Warning of a potentially “rare” cosmic explosion

NASA has announced that between June and September, a rare light explosion from a dead star, known as a “nova,” will occur in the constellation of Corona Borealis in the Milky Way.

According to the agency, the white dwarf and the red giant, known together as T Coronae Borealis or “Titan’s Star,” are responsible for this phenomenon. They are a binary system located approximately 3,000 light-years from Earth.

This phenomenon occurs when the white dwarf accumulates material from the red giant until it reaches high pressure and temperature, leading to a thermonuclear explosion that ejects this material into space in a stunning flash.

Rebecca Hounsell, a research associate at NASA‘s Goddard Space Flight Center, stated: “This once-in-a-lifetime event will create many new astronomers and offer young people a cosmic event they can observe.”

Dr. Elizabeth Hayes, head of the Astroparticle Physics Laboratory at Goddard, noted the excitement among astronomy enthusiasts, scientists, and citizens as they always look for strong and bright signals marking novae and other phenomena.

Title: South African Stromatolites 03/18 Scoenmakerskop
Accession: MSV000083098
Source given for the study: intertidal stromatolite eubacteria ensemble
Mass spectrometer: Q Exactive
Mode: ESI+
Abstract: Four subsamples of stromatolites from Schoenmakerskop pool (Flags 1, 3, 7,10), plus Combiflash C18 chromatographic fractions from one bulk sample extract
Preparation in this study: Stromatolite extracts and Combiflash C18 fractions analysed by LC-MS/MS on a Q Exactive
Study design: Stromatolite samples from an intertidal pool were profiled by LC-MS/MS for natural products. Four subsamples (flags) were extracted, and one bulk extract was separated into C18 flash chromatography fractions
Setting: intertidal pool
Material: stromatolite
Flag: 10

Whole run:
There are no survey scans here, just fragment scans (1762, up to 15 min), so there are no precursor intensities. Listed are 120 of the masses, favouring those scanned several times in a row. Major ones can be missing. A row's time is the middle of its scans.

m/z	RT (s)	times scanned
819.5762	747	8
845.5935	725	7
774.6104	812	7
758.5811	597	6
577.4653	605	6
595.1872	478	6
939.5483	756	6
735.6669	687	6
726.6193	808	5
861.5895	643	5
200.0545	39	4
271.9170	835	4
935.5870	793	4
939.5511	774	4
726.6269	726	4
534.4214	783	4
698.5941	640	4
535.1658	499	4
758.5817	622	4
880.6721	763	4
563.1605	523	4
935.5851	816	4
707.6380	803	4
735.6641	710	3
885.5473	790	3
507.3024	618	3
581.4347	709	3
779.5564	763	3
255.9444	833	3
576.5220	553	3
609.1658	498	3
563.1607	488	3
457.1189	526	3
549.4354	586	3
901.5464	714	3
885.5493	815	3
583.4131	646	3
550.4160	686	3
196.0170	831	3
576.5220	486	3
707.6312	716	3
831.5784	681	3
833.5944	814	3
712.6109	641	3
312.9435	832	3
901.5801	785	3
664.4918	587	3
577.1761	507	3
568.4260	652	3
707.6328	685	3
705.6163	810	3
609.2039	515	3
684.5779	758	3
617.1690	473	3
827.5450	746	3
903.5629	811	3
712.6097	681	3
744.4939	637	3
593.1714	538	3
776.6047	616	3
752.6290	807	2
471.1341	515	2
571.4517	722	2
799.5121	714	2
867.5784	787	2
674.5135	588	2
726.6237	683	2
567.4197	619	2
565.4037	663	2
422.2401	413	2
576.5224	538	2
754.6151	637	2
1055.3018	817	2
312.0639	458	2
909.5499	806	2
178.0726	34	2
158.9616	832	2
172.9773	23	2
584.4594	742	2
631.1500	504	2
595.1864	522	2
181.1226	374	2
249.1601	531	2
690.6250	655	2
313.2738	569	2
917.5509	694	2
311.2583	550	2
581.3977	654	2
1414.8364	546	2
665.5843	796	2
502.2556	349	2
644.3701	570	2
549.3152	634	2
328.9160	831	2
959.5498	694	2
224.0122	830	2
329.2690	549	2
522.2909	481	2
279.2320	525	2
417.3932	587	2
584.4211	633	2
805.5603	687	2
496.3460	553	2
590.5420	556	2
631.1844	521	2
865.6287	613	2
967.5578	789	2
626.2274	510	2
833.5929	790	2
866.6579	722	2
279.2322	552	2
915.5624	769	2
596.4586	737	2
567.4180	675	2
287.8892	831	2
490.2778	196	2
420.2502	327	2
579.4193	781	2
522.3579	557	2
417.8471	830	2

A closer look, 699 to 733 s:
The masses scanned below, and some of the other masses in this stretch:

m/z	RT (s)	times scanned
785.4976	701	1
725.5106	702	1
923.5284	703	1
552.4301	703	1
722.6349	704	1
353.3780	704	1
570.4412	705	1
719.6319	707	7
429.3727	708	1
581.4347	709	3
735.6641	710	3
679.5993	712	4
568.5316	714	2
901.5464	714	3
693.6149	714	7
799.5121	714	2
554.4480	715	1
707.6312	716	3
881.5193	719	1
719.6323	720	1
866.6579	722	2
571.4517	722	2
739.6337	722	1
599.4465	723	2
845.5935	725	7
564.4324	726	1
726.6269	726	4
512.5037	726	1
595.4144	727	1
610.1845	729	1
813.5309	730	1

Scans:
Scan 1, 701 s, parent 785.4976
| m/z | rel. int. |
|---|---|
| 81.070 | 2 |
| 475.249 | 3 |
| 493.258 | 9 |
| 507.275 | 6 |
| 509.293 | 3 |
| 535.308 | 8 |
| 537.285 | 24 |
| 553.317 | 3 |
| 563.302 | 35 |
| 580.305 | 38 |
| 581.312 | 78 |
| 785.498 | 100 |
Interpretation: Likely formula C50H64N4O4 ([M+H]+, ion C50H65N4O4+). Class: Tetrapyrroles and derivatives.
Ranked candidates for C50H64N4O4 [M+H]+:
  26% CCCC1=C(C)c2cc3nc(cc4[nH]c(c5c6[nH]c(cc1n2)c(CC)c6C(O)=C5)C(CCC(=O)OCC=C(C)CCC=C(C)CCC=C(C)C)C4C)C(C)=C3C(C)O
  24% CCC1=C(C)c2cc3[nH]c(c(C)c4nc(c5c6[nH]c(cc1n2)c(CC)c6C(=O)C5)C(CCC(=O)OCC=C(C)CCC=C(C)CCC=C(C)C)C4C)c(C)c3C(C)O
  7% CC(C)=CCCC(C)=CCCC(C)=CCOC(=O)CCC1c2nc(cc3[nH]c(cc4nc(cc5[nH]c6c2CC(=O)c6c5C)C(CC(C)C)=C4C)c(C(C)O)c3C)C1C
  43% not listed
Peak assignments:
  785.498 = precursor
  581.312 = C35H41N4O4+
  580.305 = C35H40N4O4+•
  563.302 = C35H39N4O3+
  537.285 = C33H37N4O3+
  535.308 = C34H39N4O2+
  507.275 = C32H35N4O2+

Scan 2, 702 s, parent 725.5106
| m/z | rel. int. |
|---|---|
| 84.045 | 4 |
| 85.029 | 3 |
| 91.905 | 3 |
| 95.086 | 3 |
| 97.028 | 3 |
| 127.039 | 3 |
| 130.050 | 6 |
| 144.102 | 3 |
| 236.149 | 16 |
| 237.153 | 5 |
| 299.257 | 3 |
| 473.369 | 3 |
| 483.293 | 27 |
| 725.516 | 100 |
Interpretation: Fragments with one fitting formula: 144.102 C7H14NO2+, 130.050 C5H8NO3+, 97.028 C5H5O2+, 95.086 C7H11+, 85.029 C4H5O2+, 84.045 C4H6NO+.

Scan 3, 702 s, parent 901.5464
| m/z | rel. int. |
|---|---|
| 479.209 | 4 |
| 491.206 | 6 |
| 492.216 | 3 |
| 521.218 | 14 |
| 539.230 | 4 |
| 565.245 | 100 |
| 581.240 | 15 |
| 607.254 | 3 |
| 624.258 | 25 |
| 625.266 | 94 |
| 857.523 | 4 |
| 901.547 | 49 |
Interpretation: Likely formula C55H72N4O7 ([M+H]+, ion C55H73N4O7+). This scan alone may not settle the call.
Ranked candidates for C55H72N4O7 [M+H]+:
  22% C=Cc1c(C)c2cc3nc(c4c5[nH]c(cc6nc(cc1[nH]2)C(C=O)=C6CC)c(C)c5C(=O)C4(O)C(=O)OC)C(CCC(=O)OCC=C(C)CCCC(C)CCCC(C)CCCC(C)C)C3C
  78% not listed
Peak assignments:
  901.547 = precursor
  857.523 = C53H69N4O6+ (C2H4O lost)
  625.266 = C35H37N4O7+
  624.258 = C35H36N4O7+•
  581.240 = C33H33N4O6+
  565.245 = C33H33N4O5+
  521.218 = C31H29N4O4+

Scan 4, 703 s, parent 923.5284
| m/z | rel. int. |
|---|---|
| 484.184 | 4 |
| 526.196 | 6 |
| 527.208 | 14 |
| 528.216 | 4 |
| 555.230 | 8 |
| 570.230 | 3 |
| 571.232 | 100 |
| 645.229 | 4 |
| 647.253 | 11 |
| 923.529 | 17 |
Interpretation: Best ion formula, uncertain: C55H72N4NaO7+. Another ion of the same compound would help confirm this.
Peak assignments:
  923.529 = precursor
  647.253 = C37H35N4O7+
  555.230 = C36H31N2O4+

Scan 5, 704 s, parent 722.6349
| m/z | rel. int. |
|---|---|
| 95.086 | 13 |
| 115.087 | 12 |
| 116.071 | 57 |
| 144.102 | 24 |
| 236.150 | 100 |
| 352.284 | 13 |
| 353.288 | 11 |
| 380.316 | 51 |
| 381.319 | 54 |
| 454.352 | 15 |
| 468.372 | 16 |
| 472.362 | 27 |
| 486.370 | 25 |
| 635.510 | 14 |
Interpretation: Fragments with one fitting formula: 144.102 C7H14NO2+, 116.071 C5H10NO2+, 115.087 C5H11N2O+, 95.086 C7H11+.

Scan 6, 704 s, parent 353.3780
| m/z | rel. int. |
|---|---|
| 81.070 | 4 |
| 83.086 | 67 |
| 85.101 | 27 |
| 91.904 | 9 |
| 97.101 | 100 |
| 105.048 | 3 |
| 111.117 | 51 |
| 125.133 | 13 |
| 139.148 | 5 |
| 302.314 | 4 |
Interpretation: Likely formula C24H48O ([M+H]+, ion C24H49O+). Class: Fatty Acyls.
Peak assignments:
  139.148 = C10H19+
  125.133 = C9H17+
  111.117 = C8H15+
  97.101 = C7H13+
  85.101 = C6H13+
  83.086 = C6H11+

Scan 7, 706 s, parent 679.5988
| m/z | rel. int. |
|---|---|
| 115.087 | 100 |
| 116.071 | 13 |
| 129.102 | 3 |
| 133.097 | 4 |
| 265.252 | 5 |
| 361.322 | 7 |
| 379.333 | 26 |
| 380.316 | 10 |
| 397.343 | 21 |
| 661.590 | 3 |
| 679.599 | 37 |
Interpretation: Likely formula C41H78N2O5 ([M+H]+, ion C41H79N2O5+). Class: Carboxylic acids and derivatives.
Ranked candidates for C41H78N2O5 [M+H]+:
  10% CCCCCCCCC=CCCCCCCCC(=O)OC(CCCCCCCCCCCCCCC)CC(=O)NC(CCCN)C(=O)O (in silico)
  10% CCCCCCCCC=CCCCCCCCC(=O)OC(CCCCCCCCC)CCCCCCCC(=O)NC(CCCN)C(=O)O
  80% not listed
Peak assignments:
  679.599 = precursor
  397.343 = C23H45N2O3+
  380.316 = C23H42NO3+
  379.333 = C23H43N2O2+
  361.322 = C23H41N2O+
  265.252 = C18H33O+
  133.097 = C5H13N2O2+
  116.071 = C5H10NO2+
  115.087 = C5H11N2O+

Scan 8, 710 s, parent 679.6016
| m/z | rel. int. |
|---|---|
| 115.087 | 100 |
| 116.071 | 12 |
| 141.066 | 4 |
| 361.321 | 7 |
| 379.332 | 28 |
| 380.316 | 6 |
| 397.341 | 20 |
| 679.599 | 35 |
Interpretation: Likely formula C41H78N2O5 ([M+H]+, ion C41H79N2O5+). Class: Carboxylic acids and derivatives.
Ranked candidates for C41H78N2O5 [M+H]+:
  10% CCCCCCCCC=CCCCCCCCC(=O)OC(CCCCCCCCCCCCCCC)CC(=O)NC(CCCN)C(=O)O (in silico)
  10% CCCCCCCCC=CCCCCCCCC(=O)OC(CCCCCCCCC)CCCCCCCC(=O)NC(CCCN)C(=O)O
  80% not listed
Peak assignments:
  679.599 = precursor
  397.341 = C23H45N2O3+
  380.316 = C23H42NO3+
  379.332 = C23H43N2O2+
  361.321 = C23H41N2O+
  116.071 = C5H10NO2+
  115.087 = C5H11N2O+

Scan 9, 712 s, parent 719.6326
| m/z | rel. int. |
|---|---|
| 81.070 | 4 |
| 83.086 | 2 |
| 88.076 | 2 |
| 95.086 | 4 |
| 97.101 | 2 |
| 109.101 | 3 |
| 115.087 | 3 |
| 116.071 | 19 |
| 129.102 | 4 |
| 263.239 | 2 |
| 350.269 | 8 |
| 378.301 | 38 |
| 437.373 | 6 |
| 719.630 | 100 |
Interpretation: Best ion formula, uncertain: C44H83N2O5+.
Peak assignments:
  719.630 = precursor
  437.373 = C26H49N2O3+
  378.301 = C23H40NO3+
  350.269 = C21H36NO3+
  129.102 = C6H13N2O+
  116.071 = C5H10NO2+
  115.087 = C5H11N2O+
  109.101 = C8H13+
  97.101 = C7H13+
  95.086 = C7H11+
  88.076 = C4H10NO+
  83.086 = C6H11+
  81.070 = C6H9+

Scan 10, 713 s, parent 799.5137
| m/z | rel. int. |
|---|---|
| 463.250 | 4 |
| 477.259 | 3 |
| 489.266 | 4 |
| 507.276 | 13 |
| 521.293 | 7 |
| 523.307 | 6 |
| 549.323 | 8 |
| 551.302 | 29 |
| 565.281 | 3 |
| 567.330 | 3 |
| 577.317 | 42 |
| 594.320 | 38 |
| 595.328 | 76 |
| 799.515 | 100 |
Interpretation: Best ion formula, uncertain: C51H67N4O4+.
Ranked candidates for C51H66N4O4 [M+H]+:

The agency noted that the cycle of material accumulation and explosion between the two stars repeats approximately every 80 years, with the last recorded nova occurring in 1946.

NASA and other observatories will use a variety of telescopes and instruments to study the nova. Notable among them are the Fermi Gamma-ray Space Telescope, the James Webb Space Telescope, the Neil Gehrels Swift Observatory, and the Imaging X-ray Polarimetry Explorer (IXPE).

The agency pointed out that this event provides a unique opportunity to better understand the structure and dynamics of recurring stellar explosions. The gamma-ray observation capability and the new X-ray astronomy tool, the IXPE polarization capability, will provide unprecedented insights into the lifecycle of these binary systems and the stellar processes that fuel them.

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